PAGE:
Dr. Jeffrey Shuren, Director of the Center for Devices and Radiological Health (CDRH) recently had some alarming words of warning for medical device manufacturers operating in the United States. According to Dr. Shuren, a number of different factors have come together to place unprecedented pressure and strain on the medical device industry, with no clear indicators as to when the situation might improve.
Using the dramatic phrase “perfect storm” to sum up the issues currently facing medical device companies and regulators, Dr. Shuren outlined a number of different market problems which have no easy answers. First and foremost amongst the Director’s concerns was the effect that the global recession, which has hit particularly hard in the United States and parts of Europe, has had on medial device industry investment. In particular, early-stage research has taken a hit in terms of attracting dollars, which in turn delays innovation and development across the board.
The remainder of Dr. Shuren’s comments, which were made at the Food and Drug Law Institute’s annual meeting this spring, addressed regulatory problems that are coming to a head at the CDRH. Some of these issues are procedural, such as the common sentiment in the medical device industry that CDRH reviews have become unpredictable in nature, making it more costly and time-consuming for manufacturers to bring products to market. Obstructionist institutional review board policies that send clinical trials outside of American borders, as well as the conclusion by many medical device companies that current regulatory practices are incapable of properly evaluating advanced technological products have also played a large role in the deterioration of the CDRH’s ability to keep pace with the realities of the industry.
The Center has attempted to at least in part deal with these complaints through the development of the Innovation Pathway, which is still in its early stages of deployment. The Innovation Pathway could also provide an answer for another major problem faced by the CDRH, which is the fact that medical device applications are growing more complex with each passing year. Dr. Shuren stated that his organization is now forced to evaluate technologies which have only appeared on its radar in recent years, especially with regards to the software, nanotech and personalized medicine product categories. Combined with the trend towards globalization in the medical device industry, Dr. Shuren feels that the CDRH simply does not have the resources to stay ahead of rising tide of medical innovation.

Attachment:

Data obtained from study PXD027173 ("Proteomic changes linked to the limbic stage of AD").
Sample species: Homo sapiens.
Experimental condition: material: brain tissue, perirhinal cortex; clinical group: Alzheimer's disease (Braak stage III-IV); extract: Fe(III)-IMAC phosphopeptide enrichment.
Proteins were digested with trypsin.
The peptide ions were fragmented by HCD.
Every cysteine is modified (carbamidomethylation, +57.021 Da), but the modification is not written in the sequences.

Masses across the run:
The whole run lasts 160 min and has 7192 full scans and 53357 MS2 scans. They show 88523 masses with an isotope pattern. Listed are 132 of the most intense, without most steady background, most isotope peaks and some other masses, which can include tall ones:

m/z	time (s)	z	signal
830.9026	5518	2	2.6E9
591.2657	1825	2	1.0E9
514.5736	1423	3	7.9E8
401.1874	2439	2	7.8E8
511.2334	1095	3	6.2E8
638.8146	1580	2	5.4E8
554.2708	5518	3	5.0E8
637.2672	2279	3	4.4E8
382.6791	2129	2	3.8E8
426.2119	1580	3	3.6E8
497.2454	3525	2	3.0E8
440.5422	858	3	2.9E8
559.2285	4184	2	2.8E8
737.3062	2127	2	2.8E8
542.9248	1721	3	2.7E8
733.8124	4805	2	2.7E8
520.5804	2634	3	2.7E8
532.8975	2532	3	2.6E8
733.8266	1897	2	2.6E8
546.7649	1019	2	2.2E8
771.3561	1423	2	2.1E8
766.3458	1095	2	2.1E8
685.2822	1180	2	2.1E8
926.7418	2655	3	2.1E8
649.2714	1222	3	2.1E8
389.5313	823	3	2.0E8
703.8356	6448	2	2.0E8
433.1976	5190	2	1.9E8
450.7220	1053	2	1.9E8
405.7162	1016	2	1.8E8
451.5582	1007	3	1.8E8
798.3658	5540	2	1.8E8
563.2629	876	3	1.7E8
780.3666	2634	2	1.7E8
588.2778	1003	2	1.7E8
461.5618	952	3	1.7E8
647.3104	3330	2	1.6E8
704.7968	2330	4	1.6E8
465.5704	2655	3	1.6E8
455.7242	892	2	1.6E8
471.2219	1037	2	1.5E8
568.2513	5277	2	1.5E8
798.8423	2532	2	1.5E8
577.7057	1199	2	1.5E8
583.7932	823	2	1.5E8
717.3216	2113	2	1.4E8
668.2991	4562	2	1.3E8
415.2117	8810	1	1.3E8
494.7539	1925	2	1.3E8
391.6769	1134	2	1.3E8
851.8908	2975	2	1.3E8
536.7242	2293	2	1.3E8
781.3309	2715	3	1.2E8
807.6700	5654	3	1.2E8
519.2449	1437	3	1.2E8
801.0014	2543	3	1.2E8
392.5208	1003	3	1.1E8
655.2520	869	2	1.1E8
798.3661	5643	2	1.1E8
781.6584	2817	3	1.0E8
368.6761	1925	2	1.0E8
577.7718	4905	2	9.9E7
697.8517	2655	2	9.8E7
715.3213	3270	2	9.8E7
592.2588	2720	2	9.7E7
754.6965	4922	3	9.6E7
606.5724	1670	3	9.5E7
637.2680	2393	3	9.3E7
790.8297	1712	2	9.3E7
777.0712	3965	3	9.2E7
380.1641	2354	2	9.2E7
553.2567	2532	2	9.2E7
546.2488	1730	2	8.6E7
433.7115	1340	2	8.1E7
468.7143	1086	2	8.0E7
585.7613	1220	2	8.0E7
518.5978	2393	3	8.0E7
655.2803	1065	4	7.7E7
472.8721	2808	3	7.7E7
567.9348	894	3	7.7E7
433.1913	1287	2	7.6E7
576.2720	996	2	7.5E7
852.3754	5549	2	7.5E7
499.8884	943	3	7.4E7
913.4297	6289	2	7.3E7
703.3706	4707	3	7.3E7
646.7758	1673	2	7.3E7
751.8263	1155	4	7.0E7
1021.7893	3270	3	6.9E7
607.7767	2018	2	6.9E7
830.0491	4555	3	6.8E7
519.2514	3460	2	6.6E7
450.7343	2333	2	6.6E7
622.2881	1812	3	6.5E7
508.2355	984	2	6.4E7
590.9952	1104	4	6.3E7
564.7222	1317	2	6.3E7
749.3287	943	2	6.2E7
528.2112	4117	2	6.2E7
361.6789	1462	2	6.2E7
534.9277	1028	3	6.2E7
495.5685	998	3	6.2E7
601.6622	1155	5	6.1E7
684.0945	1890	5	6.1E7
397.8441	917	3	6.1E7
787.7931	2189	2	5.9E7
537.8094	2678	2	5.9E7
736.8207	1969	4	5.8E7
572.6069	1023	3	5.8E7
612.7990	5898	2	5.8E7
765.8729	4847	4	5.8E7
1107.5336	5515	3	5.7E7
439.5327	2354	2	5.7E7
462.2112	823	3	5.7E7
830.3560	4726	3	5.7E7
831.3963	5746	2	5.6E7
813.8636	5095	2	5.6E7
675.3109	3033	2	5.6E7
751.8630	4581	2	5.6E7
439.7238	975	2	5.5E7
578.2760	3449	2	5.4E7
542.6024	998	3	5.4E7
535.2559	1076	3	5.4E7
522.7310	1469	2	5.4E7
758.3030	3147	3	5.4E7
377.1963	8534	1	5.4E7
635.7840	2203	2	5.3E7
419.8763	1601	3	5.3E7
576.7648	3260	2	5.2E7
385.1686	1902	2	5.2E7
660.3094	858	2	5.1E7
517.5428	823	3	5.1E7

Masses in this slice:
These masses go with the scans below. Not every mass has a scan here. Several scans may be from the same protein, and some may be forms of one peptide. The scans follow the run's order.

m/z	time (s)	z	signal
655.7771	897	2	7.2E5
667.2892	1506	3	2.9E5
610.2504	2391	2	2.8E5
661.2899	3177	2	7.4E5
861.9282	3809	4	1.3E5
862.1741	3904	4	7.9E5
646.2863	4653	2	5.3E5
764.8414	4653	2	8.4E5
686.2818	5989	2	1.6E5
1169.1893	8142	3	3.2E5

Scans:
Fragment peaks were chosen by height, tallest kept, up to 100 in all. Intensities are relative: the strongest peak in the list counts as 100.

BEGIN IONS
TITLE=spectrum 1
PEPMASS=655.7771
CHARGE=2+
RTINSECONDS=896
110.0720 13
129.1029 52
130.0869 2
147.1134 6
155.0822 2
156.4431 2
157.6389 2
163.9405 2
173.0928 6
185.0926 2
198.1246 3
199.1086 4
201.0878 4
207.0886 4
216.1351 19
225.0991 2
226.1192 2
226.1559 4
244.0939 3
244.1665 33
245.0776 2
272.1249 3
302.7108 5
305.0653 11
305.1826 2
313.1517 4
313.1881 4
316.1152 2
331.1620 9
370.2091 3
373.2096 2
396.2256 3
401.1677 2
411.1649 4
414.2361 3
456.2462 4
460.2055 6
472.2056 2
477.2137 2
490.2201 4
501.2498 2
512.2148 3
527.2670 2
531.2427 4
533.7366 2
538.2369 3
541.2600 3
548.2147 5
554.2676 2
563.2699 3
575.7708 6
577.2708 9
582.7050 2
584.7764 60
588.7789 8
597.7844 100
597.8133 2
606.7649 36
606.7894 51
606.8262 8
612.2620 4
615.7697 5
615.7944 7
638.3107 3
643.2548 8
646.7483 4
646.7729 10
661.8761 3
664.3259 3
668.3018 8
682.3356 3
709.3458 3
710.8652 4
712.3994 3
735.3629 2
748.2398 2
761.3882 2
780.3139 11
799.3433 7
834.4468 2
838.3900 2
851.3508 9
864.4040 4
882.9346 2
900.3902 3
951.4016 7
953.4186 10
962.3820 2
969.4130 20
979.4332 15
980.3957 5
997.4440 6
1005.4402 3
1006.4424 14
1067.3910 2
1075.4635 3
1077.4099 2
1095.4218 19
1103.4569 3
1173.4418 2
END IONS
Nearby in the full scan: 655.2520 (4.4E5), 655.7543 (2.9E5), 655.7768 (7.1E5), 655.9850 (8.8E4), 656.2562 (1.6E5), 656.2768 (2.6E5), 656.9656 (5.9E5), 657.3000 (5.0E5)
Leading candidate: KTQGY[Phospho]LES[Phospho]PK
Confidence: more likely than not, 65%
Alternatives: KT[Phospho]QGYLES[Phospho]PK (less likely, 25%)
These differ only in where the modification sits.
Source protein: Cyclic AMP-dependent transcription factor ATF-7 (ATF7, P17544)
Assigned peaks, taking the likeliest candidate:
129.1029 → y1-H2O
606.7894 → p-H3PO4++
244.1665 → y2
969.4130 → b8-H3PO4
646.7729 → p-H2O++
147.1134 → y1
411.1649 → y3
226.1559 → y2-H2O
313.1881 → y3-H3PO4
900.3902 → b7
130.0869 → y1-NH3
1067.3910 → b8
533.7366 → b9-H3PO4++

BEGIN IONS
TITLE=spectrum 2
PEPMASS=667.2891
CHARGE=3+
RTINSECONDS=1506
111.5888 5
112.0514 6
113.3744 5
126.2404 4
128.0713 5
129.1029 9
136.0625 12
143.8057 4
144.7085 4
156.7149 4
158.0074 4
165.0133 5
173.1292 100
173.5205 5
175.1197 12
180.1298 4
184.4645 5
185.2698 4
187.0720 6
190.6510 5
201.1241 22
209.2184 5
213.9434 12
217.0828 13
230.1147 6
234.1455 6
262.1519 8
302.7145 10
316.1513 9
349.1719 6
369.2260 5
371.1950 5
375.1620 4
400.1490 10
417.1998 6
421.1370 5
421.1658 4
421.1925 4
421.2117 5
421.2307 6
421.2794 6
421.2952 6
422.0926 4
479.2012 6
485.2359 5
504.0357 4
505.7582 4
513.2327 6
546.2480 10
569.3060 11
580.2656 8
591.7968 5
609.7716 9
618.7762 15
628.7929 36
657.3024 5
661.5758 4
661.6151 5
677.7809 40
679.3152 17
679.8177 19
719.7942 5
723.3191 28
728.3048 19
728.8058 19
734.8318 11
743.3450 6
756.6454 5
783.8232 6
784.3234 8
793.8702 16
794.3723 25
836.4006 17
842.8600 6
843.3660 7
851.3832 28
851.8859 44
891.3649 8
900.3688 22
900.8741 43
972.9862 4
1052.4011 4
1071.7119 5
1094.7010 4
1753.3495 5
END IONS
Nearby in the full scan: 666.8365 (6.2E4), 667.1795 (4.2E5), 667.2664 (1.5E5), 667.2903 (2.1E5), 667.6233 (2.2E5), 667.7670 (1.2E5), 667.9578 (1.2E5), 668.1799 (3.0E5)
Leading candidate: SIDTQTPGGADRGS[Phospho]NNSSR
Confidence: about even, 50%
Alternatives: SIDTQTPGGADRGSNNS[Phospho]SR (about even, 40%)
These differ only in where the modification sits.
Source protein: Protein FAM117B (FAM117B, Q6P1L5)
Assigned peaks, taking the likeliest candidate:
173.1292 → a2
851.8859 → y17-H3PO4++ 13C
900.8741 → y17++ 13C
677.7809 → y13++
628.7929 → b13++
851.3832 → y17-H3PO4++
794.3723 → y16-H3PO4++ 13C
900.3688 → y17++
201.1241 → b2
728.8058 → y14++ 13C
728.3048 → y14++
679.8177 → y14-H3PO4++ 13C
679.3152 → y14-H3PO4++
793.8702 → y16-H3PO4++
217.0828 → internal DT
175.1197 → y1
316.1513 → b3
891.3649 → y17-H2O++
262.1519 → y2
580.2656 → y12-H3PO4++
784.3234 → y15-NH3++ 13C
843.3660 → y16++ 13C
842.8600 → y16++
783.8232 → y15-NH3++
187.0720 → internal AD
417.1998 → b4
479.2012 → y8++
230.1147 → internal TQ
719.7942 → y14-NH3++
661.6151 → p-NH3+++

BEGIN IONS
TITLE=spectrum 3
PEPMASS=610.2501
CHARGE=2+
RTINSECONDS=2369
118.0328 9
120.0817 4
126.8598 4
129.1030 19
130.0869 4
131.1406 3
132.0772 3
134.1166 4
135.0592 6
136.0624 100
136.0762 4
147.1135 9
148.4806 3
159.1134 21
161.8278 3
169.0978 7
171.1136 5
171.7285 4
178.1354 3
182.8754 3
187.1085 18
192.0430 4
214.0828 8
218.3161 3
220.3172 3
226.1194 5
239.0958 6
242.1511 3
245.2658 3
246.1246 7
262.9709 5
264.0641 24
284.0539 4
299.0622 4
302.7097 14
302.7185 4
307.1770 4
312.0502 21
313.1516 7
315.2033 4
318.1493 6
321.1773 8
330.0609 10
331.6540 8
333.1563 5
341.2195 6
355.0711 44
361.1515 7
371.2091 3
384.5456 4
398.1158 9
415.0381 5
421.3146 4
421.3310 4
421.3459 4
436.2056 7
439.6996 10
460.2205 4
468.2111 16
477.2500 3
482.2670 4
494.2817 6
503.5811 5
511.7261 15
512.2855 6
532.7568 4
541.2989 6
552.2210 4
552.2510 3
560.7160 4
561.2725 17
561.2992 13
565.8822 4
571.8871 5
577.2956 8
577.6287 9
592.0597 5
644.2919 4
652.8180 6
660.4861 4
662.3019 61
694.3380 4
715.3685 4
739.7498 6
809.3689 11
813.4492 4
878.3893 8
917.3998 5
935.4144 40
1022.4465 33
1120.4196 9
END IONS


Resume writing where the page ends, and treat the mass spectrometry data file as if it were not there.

Much of what Dr. Shuren had to say this spring comes as no surprise to medical device companies frustrated by a perceived lack of funding and regulatory willpower at the CDRH to accelerate plans to meet the needs of the modern marketplace. The Director’s call to improve transparency and application processing speed, as well as invest in experts and make regulatory pathways more predictable are all excellent and vital steps that must be taken by the FDA in order to foster innovation in the U.S. medical device sector. It remains to be seen how the CDRH will move forward in addressing each of these concerns.
repurposed and adapted with permission from the MDCI Blog